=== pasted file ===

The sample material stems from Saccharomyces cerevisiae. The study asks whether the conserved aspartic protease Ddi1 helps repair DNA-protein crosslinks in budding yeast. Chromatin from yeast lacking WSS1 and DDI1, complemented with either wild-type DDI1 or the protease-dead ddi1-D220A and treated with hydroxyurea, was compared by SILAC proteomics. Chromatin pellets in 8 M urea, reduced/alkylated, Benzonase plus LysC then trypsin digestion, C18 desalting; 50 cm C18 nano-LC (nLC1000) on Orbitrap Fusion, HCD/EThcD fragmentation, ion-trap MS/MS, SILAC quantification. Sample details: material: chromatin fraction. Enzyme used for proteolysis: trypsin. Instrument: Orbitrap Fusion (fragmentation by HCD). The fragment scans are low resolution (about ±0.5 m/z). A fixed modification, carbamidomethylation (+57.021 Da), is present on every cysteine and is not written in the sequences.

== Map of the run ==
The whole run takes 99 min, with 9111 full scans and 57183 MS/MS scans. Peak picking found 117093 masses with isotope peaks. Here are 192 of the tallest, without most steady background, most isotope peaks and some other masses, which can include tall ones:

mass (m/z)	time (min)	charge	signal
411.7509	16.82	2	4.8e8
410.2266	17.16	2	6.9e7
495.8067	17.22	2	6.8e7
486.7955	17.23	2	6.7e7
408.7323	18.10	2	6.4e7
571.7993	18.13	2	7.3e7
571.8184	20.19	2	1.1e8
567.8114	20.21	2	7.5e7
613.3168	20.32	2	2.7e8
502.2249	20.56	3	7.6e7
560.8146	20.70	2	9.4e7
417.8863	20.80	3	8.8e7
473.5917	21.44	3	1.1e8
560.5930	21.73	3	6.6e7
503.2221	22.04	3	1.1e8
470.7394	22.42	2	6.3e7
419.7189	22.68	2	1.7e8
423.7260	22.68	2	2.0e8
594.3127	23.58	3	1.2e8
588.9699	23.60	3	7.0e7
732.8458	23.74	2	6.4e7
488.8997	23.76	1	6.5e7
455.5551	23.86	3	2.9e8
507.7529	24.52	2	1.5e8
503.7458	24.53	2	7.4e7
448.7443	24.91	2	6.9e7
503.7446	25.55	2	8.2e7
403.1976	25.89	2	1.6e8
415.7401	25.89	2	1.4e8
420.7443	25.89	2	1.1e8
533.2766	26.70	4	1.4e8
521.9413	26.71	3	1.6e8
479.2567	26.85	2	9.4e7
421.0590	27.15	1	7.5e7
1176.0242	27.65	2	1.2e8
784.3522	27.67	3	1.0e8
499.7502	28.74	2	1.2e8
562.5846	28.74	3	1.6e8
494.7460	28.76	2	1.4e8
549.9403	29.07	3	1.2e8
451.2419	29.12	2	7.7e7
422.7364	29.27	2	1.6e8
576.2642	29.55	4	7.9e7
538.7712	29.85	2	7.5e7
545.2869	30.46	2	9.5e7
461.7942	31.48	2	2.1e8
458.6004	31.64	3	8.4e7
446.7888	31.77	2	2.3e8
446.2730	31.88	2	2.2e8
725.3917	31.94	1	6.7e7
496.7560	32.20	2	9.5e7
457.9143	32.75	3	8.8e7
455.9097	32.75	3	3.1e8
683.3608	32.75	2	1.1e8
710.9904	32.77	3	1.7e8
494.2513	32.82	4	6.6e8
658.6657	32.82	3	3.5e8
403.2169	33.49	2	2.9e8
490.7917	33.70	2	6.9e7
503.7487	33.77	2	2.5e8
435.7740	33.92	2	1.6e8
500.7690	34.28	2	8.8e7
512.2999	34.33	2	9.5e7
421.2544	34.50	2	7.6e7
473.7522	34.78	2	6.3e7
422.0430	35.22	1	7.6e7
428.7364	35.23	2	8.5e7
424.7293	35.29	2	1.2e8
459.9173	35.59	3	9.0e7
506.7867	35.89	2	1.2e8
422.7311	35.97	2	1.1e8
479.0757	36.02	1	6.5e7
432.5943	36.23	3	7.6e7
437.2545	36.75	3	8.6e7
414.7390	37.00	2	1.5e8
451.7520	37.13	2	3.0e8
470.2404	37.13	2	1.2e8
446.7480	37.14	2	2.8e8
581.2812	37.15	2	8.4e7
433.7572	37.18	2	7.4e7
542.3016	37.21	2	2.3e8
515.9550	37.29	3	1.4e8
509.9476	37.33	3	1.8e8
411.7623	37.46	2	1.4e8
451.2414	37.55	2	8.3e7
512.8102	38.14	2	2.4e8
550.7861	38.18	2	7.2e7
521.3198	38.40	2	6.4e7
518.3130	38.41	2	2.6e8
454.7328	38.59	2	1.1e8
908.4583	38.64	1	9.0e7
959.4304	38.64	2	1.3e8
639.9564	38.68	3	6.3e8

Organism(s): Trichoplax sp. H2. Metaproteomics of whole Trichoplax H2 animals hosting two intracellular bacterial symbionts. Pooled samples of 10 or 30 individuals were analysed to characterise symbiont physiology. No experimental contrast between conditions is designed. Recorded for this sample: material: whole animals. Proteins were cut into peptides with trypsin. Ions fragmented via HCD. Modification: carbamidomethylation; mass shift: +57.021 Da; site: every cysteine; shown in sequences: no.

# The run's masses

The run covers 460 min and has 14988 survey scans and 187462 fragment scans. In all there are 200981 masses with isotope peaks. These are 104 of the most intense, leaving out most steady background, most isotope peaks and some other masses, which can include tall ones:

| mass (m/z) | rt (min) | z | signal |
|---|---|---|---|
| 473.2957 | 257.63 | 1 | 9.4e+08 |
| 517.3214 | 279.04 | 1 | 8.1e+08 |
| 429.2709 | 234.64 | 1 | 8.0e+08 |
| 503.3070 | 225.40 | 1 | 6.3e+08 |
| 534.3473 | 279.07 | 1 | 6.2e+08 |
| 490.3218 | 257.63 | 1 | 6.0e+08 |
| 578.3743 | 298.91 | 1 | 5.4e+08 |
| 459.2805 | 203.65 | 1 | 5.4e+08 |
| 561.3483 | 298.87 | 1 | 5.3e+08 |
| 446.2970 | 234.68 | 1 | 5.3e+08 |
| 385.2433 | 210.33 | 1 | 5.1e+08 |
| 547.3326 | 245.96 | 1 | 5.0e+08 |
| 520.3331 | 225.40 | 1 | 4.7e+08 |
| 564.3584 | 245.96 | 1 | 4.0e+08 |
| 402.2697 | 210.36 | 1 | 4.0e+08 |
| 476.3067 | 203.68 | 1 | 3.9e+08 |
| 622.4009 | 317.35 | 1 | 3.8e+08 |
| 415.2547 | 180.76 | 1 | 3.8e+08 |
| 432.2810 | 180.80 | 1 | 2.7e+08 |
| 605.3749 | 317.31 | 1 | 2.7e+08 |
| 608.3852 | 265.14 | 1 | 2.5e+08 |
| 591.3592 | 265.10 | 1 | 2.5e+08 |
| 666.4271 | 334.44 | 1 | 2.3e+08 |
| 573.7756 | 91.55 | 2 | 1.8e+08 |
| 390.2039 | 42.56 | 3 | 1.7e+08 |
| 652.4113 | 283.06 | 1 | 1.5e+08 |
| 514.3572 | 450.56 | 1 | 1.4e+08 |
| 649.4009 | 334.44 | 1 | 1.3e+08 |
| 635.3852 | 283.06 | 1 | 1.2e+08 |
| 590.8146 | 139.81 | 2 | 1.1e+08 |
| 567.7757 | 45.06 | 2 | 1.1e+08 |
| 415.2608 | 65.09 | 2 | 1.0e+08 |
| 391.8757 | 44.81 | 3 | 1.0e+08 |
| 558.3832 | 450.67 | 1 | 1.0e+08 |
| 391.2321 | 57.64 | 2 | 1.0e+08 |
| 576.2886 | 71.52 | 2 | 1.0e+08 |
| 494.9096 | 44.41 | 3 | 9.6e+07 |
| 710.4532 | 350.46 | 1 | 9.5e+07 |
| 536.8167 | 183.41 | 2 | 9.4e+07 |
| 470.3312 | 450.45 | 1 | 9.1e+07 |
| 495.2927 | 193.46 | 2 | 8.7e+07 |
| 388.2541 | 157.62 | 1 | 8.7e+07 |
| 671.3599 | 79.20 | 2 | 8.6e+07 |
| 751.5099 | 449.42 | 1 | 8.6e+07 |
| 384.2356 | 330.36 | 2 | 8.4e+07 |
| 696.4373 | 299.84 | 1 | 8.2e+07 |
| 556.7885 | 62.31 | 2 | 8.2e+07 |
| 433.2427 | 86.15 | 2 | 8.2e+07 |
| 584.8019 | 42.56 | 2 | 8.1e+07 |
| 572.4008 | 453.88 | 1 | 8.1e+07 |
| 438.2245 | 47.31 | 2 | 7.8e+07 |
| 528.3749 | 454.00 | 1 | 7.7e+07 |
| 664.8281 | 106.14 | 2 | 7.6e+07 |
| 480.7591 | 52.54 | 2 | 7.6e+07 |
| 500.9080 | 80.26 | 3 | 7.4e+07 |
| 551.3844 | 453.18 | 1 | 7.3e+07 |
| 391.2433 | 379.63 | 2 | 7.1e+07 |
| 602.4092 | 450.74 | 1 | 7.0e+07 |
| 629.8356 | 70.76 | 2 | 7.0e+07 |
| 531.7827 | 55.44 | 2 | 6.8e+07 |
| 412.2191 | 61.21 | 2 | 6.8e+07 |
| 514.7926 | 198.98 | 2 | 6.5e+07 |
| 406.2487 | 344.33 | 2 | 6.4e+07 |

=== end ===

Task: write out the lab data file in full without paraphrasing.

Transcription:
The sample material stems from Saccharomyces cerevisiae. The study asks whether the conserved aspartic protease Ddi1 helps repair DNA-protein crosslinks in budding yeast. Chromatin from yeast lacking WSS1 and DDI1, complemented with either wild-type DDI1 or the protease-dead ddi1-D220A and treated with hydroxyurea, was compared by SILAC proteomics. Chromatin pellets in 8 M urea, reduced/alkylated, Benzonase plus LysC then trypsin digestion, C18 desalting; 50 cm C18 nano-LC (nLC1000) on Orbitrap Fusion, HCD/EThcD fragmentation, ion-trap MS/MS, SILAC quantification. Sample details: material: chromatin fraction. Enzyme used for proteolysis: trypsin. Instrument: Orbitrap Fusion (fragmentation by HCD). The fragment scans are low resolution (about ±0.5 m/z). A fixed modification, carbamidomethylation (+57.021 Da), is present on every cysteine and is not written in the sequences.

== Map of the run ==
The whole run takes 99 min, with 9111 full scans and 57183 MS/MS scans. Peak picking found 117093 masses with isotope peaks. Here are 192 of the tallest, without most steady background, most isotope peaks and some other masses, which can include tall ones:

mass (m/z)	time (min)	charge	signal
411.7509	16.82	2	4.8e8
410.2266	17.16	2	6.9e7
495.8067	17.22	2	6.8e7
486.7955	17.23	2	6.7e7
408.7323	18.10	2	6.4e7
571.7993	18.13	2	7.3e7
571.8184	20.19	2	1.1e8
567.8114	20.21	2	7.5e7
613.3168	20.32	2	2.7e8
502.2249	20.56	3	7.6e7
560.8146	20.70	2	9.4e7
417.8863	20.80	3	8.8e7
473.5917	21.44	3	1.1e8
560.5930	21.73	3	6.6e7
503.2221	22.04	3	1.1e8
470.7394	22.42	2	6.3e7
419.7189	22.68	2	1.7e8
423.7260	22.68	2	2.0e8
594.3127	23.58	3	1.2e8
588.9699	23.60	3	7.0e7
732.8458	23.74	2	6.4e7
488.8997	23.76	1	6.5e7
455.5551	23.86	3	2.9e8
507.7529	24.52	2	1.5e8
503.7458	24.53	2	7.4e7
448.7443	24.91	2	6.9e7
503.7446	25.55	2	8.2e7
403.1976	25.89	2	1.6e8
415.7401	25.89	2	1.4e8
420.7443	25.89	2	1.1e8
533.2766	26.70	4	1.4e8
521.9413	26.71	3	1.6e8
479.2567	26.85	2	9.4e7
421.0590	27.15	1	7.5e7
1176.0242	27.65	2	1.2e8
784.3522	27.67	3	1.0e8
499.7502	28.74	2	1.2e8
562.5846	28.74	3	1.6e8
494.7460	28.76	2	1.4e8
549.9403	29.07	3	1.2e8
451.2419	29.12	2	7.7e7
422.7364	29.27	2	1.6e8
576.2642	29.55	4	7.9e7
538.7712	29.85	2	7.5e7
545.2869	30.46	2	9.5e7
461.7942	31.48	2	2.1e8
458.6004	31.64	3	8.4e7
446.7888	31.77	2	2.3e8
446.2730	31.88	2	2.2e8
725.3917	31.94	1	6.7e7
496.7560	32.20	2	9.5e7
457.9143	32.75	3	8.8e7
455.9097	32.75	3	3.1e8
683.3608	32.75	2	1.1e8
710.9904	32.77	3	1.7e8
494.2513	32.82	4	6.6e8
658.6657	32.82	3	3.5e8
403.2169	33.49	2	2.9e8
490.7917	33.70	2	6.9e7
503.7487	33.77	2	2.5e8
435.7740	33.92	2	1.6e8
500.7690	34.28	2	8.8e7
512.2999	34.33	2	9.5e7
421.2544	34.50	2	7.6e7
473.7522	34.78	2	6.3e7
422.0430	35.22	1	7.6e7
428.7364	35.23	2	8.5e7
424.7293	35.29	2	1.2e8
459.9173	35.59	3	9.0e7
506.7867	35.89	2	1.2e8
422.7311	35.97	2	1.1e8
479.0757	36.02	1	6.5e7
432.5943	36.23	3	7.6e7
437.2545	36.75	3	8.6e7
414.7390	37.00	2	1.5e8
451.7520	37.13	2	3.0e8
470.2404	37.13	2	1.2e8
446.7480	37.14	2	2.8e8
581.2812	37.15	2	8.4e7
433.7572	37.18	2	7.4e7
542.3016	37.21	2	2.3e8
515.9550	37.29	3	1.4e8
509.9476	37.33	3	1.8e8
411.7623	37.46	2	1.4e8
451.2414	37.55	2	8.3e7
512.8102	38.14	2	2.4e8
550.7861	38.18	2	7.2e7
521.3198	38.40	2	6.4e7
518.3130	38.41	2	2.6e8
454.7328	38.59	2	1.1e8
908.4583	38.64	1	9.0e7
959.4304	38.64	2	1.3e8
639.9564	38.68	3	6.3e8

Organism(s): Trichoplax sp. H2. Metaproteomics of whole Trichoplax H2 animals hosting two intracellular bacterial symbionts. Pooled samples of 10 or 30 individuals were analysed to characterise symbiont physiology. No experimental contrast between conditions is designed. Recorded for this sample: material: whole animals. Proteins were cut into peptides with trypsin. Ions fragmented via HCD. Modification: carbamidomethylation; mass shift: +57.021 Da; site: every cysteine; shown in sequences: no.

# The run's masses

The run covers 460 min and has 14988 survey scans and 187462 fragment scans. In all there are 200981 masses with isotope peaks. These are 104 of the most intense, leaving out most steady background, most isotope peaks and some other masses, which can include tall ones:

| mass (m/z) | rt (min) | z | signal |
|---|---|---|---|
| 473.2957 | 257.63 | 1 | 9.4e+08 |
| 517.3214 | 279.04 | 1 | 8.1e+08 |
| 429.2709 | 234.64 | 1 | 8.0e+08 |
| 503.3070 | 225.40 | 1 | 6.3e+08 |
| 534.3473 | 279.07 | 1 | 6.2e+08 |
| 490.3218 | 257.63 | 1 | 6.0e+08 |
| 578.3743 | 298.91 | 1 | 5.4e+08 |
| 459.2805 | 203.65 | 1 | 5.4e+08 |
| 561.3483 | 298.87 | 1 | 5.3e+08 |
| 446.2970 | 234.68 | 1 | 5.3e+08 |
| 385.2433 | 210.33 | 1 | 5.1e+08 |
| 547.3326 | 245.96 | 1 | 5.0e+08 |
| 520.3331 | 225.40 | 1 | 4.7e+08 |
| 564.3584 | 245.96 | 1 | 4.0e+08 |
| 402.2697 | 210.36 | 1 | 4.0e+08 |
| 476.3067 | 203.68 | 1 | 3.9e+08 |
| 622.4009 | 317.35 | 1 | 3.8e+08 |
| 415.2547 | 180.76 | 1 | 3.8e+08 |
| 432.2810 | 180.80 | 1 | 2.7e+08 |
| 605.3749 | 317.31 | 1 | 2.7e+08 |
| 608.3852 | 265.14 | 1 | 2.5e+08 |
| 591.3592 | 265.10 | 1 | 2.5e+08 |
| 666.4271 | 334.44 | 1 | 2.3e+08 |
| 573.7756 | 91.55 | 2 | 1.8e+08 |
| 390.2039 | 42.56 | 3 | 1.7e+08 |
| 652.4113 | 283.06 | 1 | 1.5e+08 |
| 514.3572 | 450.56 | 1 | 1.4e+08 |
| 649.4009 | 334.44 | 1 | 1.3e+08 |
| 635.3852 | 283.06 | 1 | 1.2e+08 |
| 590.8146 | 139.81 | 2 | 1.1e+08 |
| 567.7757 | 45.06 | 2 | 1.1e+08 |
| 415.2608 | 65.09 | 2 | 1.0e+08 |
| 391.8757 | 44.81 | 3 | 1.0e+08 |
| 558.3832 | 450.67 | 1 | 1.0e+08 |
| 391.2321 | 57.64 | 2 | 1.0e+08 |
| 576.2886 | 71.52 | 2 | 1.0e+08 |
| 494.9096 | 44.41 | 3 | 9.6e+07 |
| 710.4532 | 350.46 | 1 | 9.5e+07 |
| 536.8167 | 183.41 | 2 | 9.4e+07 |
| 470.3312 | 450.45 | 1 | 9.1e+07 |
| 495.2927 | 193.46 | 2 | 8.7e+07 |
| 388.2541 | 157.62 | 1 | 8.7e+07 |
| 671.3599 | 79.20 | 2 | 8.6e+07 |
| 751.5099 | 449.42 | 1 | 8.6e+07 |
| 384.2356 | 330.36 | 2 | 8.4e+07 |
| 696.4373 | 299.84 | 1 | 8.2e+07 |
| 556.7885 | 62.31 | 2 | 8.2e+07 |
| 433.2427 | 86.15 | 2 | 8.2e+07 |
| 584.8019 | 42.56 | 2 | 8.1e+07 |
| 572.4008 | 453.88 | 1 | 8.1e+07 |
| 438.2245 | 47.31 | 2 | 7.8e+07 |
| 528.3749 | 454.00 | 1 | 7.7e+07 |
| 664.8281 | 106.14 | 2 | 7.6e+07 |
| 480.7591 | 52.54 | 2 | 7.6e+07 |
| 500.9080 | 80.26 | 3 | 7.4e+07 |
| 551.3844 | 453.18 | 1 | 7.3e+07 |
| 391.2433 | 379.63 | 2 | 7.1e+07 |
| 602.4092 | 450.74 | 1 | 7.0e+07 |
| 629.8356 | 70.76 | 2 | 7.0e+07 |
| 531.7827 | 55.44 | 2 | 6.8e+07 |
| 412.2191 | 61.21 | 2 | 6.8e+07 |
| 514.7926 | 198.98 | 2 | 6.5e+07 |
| 406.2487 | 344.33 | 2 | 6.4e+07 |